Ethics isn't a county east of London, but it's the only way to look at security

Paul Kinsler Silver badge

Re: So I don't have a personal cynical definition.

Perhaps not, but if I google/bing/duck that very phrase, I get no useful hits. My own concise oxford dictionary does not have that definition, but "1. relating to morals, treating of moral questions, morally correct, honourable; 2. set of principles of morals, science of morals, moral principles, rules of conduct, whole field of moral science."

If, as I believe you say, your preferred definition, as quoted by you, is from 1789, you do at least to seem to have personally chosen a rather cynical take on an archaic definition ... unless you are about 240 years old, I suppose, which might explain your preference.

I think that if wanted to make a further point here, it would be this: "morally correct" does not imply (only) behaviour only just "moral", or such should be better described as "not immoral"; likewise the words "honourable" or "ethical" do not imply similarly borderline behaviour. It is your apparent choice to say that "ethically" applies only(or at least primarily) to barely ethical or borderline unethical behaviour that strikes me as that of a cynic.

Paul Kinsler Silver badge

Re: Ethics ...

... according to the Cambridge dictionary, is:

"the study of what is morally right and wrong, or a set of beliefs about what is morally right and wrong"

... which I am not sure is the same as your proposed definition (irrespective of how useful the distinction you are making might be).

OK, so we don't have a flying car yet, but this is possibly even better: The Internet of Beer

Paul Kinsler Silver badge

OK, so we don't have a flying car yet ...

As I looked out of the window today, at the bright cloudless skies of London, it occurred to me that some part of the Future *was* here. After all, a little way down river, in the vicinity of Tilbury, this was true:

“The sky above the port was the color of television, tuned to a dead channel.”

That is, bright blue :-)

MI5 wants to shed its cocktail-guzzling posho image – so it's opened an Instagram account

Paul Kinsler Silver badge

Re: They need a Facebook / ...

Nah. Just a few random posts here on El Reg - which will clearly establish them as the sort of people who quite plausibly wouldn't have any social media :-)

Sucks to be you, any aliens living anywhere near Proxima Centauri's record-smashing solar flare

Paul Kinsler Silver badge

Re: amoebas don't have tentacles, they have pseudopods.

I think a highly advanced and technologically proficient species - whether of amoeboid type or not - will just give itself any damn sort of appendage it wants to have. :-)

Paul Kinsler Silver badge

Re: move the Earth to a higher orbit,

Like this?

The 'Earth Rocket': a Method for Keeping the Earth in the Habitable Zone

Mark A. Wessels

The Sun is expected to increase its radiant output by about 10% per billion years. The rate at which the radius of the Earth's orbit would need to increase in order to keep the present value of the Sun's radiant flux at the Earth constant is calculated. The mechanical power required to achieve this is also calculated. Remarkably, this is a small fraction (2.3%) of the total solar flux currently intercepted by the Earth. Treating the Earth itself as a rocket, the thrust required to increase the orbit is found, as well as the rate of mass ejection. The Earth has sufficient mass to maintain this rate for several billion years, allowing for the possibility that the Earth could remain habitable to biological life for billions of years into the future.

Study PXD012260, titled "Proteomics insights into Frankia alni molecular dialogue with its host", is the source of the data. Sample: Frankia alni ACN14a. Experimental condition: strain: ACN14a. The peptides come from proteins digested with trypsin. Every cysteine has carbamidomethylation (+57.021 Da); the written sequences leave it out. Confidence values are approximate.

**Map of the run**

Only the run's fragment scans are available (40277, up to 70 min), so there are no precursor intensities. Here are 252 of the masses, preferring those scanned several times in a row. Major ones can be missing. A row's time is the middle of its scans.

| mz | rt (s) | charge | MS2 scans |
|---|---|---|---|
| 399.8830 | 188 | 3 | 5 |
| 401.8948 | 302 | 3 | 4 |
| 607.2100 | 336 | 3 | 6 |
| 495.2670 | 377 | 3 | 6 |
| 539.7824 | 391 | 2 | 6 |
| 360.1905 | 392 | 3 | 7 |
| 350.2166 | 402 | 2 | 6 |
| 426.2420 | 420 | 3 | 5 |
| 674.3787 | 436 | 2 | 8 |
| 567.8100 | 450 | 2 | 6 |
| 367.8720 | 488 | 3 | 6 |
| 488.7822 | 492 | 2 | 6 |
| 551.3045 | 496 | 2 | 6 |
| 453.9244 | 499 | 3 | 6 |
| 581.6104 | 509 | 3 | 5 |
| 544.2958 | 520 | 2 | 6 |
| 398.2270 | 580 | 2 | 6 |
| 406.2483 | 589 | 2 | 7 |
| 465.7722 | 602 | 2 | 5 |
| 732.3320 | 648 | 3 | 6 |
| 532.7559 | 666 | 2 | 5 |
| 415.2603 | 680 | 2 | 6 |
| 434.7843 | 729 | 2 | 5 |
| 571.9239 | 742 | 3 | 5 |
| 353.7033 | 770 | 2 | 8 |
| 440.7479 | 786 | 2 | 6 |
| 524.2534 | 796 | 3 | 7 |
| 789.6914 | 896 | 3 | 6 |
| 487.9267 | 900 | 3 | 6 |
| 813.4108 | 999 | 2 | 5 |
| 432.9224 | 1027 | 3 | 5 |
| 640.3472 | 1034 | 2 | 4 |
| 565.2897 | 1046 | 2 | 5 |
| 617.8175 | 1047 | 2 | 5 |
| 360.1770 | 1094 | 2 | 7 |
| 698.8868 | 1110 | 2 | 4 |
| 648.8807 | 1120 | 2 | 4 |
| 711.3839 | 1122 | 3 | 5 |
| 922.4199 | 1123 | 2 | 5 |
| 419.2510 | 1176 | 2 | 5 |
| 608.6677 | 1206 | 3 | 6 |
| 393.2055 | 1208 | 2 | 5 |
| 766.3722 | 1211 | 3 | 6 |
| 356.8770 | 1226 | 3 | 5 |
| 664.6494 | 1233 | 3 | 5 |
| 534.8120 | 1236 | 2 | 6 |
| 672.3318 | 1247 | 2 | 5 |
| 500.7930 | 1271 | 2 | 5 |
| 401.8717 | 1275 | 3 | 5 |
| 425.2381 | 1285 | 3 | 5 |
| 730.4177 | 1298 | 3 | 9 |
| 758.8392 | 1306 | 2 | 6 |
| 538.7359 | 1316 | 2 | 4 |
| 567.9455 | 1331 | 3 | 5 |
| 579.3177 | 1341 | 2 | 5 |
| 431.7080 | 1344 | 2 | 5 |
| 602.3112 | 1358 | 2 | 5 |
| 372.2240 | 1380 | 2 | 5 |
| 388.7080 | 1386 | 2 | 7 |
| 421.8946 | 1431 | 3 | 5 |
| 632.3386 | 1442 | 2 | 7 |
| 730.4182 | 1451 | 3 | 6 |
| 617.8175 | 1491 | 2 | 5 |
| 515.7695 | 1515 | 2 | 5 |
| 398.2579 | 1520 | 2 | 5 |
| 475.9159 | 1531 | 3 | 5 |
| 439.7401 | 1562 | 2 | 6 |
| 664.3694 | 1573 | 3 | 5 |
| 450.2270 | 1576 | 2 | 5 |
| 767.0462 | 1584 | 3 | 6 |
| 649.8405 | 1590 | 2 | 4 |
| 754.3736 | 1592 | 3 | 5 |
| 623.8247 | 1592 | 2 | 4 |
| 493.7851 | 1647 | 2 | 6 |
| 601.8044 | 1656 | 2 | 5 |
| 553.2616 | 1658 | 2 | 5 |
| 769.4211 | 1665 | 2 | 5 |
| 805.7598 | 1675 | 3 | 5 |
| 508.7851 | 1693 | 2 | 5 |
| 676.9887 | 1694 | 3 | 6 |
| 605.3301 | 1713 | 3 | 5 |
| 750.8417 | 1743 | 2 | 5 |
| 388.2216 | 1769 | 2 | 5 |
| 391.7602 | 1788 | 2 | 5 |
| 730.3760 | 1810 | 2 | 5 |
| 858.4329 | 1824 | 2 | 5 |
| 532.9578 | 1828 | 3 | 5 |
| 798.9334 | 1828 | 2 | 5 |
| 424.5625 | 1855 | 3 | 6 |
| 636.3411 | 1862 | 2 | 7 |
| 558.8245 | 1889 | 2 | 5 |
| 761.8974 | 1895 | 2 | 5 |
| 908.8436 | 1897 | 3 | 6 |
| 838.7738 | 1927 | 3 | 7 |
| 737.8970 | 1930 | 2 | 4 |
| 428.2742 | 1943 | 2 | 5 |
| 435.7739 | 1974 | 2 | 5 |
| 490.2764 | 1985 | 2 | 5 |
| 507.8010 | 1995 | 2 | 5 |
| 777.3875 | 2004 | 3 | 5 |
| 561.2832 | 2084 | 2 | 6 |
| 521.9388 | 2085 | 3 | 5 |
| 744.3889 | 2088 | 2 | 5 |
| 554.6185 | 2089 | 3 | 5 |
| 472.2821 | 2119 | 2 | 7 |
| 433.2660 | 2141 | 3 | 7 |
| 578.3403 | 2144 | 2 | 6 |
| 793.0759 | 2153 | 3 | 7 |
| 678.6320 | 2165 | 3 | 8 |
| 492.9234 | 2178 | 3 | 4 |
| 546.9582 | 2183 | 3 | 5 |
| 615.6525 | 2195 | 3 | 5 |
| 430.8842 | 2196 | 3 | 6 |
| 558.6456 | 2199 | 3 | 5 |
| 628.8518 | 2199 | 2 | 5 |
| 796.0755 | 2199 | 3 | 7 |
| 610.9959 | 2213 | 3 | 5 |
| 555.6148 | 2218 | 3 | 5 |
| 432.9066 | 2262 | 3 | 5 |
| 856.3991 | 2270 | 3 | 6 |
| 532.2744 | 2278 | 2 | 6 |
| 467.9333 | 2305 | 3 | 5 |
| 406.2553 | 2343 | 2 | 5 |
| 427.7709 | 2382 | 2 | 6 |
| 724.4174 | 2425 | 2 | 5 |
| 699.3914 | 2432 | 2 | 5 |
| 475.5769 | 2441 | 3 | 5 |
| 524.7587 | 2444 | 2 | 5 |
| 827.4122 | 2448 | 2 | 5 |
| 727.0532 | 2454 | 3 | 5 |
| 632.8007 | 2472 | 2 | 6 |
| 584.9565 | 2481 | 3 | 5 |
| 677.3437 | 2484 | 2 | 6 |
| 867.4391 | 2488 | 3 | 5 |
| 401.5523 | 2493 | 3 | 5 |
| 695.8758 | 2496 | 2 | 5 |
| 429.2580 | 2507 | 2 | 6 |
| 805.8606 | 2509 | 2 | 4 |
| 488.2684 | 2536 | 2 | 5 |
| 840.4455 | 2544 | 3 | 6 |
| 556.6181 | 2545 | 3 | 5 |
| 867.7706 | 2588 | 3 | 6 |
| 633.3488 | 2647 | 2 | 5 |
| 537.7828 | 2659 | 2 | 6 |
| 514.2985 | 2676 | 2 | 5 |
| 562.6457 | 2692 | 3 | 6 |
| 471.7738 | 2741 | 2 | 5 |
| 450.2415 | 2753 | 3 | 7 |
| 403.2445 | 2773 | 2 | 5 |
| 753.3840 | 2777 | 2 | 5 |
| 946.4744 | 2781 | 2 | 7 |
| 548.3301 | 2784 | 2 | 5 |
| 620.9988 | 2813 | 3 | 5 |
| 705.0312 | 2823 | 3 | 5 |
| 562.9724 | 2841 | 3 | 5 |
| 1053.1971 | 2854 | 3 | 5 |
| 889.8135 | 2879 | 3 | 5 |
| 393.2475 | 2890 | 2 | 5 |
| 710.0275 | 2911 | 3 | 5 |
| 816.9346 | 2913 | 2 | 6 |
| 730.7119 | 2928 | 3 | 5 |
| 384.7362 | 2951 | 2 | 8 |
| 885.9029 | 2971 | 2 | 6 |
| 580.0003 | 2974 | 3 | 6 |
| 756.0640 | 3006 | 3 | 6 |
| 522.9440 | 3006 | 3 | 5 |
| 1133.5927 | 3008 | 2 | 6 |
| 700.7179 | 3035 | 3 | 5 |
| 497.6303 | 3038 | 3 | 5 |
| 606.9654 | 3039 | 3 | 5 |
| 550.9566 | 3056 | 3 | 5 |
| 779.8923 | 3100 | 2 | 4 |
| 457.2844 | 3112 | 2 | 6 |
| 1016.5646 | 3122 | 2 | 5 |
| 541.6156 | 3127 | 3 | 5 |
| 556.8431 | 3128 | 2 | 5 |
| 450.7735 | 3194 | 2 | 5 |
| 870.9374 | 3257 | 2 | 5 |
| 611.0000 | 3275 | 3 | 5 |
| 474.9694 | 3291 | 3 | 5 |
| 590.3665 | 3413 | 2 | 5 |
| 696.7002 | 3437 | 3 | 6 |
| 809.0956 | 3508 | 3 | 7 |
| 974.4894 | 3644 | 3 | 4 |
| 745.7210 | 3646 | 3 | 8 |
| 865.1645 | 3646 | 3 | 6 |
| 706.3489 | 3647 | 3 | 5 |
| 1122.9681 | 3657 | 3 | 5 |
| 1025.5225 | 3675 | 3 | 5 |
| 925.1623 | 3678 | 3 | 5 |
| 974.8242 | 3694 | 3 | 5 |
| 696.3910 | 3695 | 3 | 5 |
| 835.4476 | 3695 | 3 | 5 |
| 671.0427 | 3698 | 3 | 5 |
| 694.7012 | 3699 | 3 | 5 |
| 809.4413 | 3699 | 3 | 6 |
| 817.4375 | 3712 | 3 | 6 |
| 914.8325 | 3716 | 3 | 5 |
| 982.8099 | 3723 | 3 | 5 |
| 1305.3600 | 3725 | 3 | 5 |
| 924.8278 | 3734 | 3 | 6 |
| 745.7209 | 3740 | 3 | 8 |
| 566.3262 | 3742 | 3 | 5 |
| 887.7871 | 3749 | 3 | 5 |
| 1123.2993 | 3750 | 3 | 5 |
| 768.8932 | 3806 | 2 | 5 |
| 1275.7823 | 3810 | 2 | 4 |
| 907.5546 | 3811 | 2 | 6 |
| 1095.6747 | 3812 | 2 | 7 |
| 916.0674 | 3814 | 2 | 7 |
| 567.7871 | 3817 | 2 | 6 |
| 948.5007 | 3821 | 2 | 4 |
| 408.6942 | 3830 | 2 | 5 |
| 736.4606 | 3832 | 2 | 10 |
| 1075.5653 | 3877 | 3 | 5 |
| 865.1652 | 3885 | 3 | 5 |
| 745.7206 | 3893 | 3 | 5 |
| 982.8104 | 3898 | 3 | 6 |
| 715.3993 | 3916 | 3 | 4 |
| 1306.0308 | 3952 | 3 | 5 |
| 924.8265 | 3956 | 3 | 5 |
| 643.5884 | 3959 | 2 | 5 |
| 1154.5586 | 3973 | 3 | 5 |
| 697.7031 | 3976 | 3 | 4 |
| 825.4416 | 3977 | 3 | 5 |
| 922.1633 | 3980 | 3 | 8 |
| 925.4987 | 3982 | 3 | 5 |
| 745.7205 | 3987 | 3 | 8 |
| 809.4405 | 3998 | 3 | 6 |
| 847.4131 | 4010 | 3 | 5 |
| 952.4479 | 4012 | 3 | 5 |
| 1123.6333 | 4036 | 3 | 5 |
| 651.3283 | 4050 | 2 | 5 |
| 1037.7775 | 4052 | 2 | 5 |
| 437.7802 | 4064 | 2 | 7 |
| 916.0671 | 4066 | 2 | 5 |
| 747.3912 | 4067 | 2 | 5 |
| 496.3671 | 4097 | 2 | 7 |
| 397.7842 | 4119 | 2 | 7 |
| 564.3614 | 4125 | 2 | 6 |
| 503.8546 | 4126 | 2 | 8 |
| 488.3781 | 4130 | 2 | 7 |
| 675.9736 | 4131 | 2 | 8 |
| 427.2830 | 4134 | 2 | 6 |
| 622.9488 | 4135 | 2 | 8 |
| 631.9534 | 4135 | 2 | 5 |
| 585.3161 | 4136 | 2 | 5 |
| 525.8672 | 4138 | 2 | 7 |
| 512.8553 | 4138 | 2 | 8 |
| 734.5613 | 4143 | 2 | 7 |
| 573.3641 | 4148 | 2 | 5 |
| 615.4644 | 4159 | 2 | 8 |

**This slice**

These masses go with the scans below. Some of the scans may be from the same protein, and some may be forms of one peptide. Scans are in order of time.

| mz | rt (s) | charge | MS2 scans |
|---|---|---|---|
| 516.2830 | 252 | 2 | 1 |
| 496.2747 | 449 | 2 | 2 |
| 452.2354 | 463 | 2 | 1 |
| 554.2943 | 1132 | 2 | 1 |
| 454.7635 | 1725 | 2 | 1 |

Apple, you've AirDrop'd the ball: Academics detail ways to leak contact info of nearby iThings for spear-phishing

Paul Kinsler Silver badge

how an SHA256 hash can be cracked in milliseconds?

I presume the task is greatly simplified since phone numbers consist only of digits.

Lego's Space Shuttle Discovery: No trouble with Hubble, but the stickers will drive a grown man to insanity

Paul Kinsler Silver badge

Lego Technic 8480

That does indeed look /very/ nice.

Oh hello. Haven't heard much from you lately: Linux veteran Slackware rides again with a beta of version 15

Paul Kinsler Silver badge

2016's 14.2.

Well, if you must, you can always run Slackware current. :-)


And for non-core stuff, the slackbuilds.org versions often stay updated pretty well. Frequently easier to update IME than trying to find a new-version deb for my Stretch installs (but maybe my debian-fu is just weak).

UK government opens vaccine floodgates to over-45s, NHS website predictably falls over

Paul Kinsler Silver badge

Re: vaccinations are being handled by GROCERY STORES.

Just out of curiousity, is this perhaps because some grocery stores have pharmacy counters and pharmacists on site?

Neural networks give astronomers huge boost in identifying galaxies: 27 million done, 600 million to come

Paul Kinsler Silver badge

Re: the speed of light isn't a constant,

The speed of light (in its space-time metric/ relativistic sense), is probably best just given the value 1. It's simply the maximum speed allowed by the universe.

Any other amusing numerical values and units given to the speed of light based on cultural mores, perhaps based on archaic unit systems or the like are simply a matter local convenience (or deliberate weirdness) on the part of the user. :-)

Feature bloat: Psychology boffins find people tend to add elements to solve a problem rather than take things away

Paul Kinsler Silver badge

until there's nothing left t

Reminds me somewhat of the stained glass window reconstruction project in KW Jeter's 'The Glass Hammer' ...

CERN boffins zap antimatter with ultraviolet lasers in the hope of revealing the secret symmetry of the universe

Paul Kinsler Silver badge

Re: photons - particles, except that they aren't…

Indeed; photons are countable, but, unlike massive particles, are not also naturally localizable (although you can always build yourself a shiny-on-the-inside box and use it as a trap :-).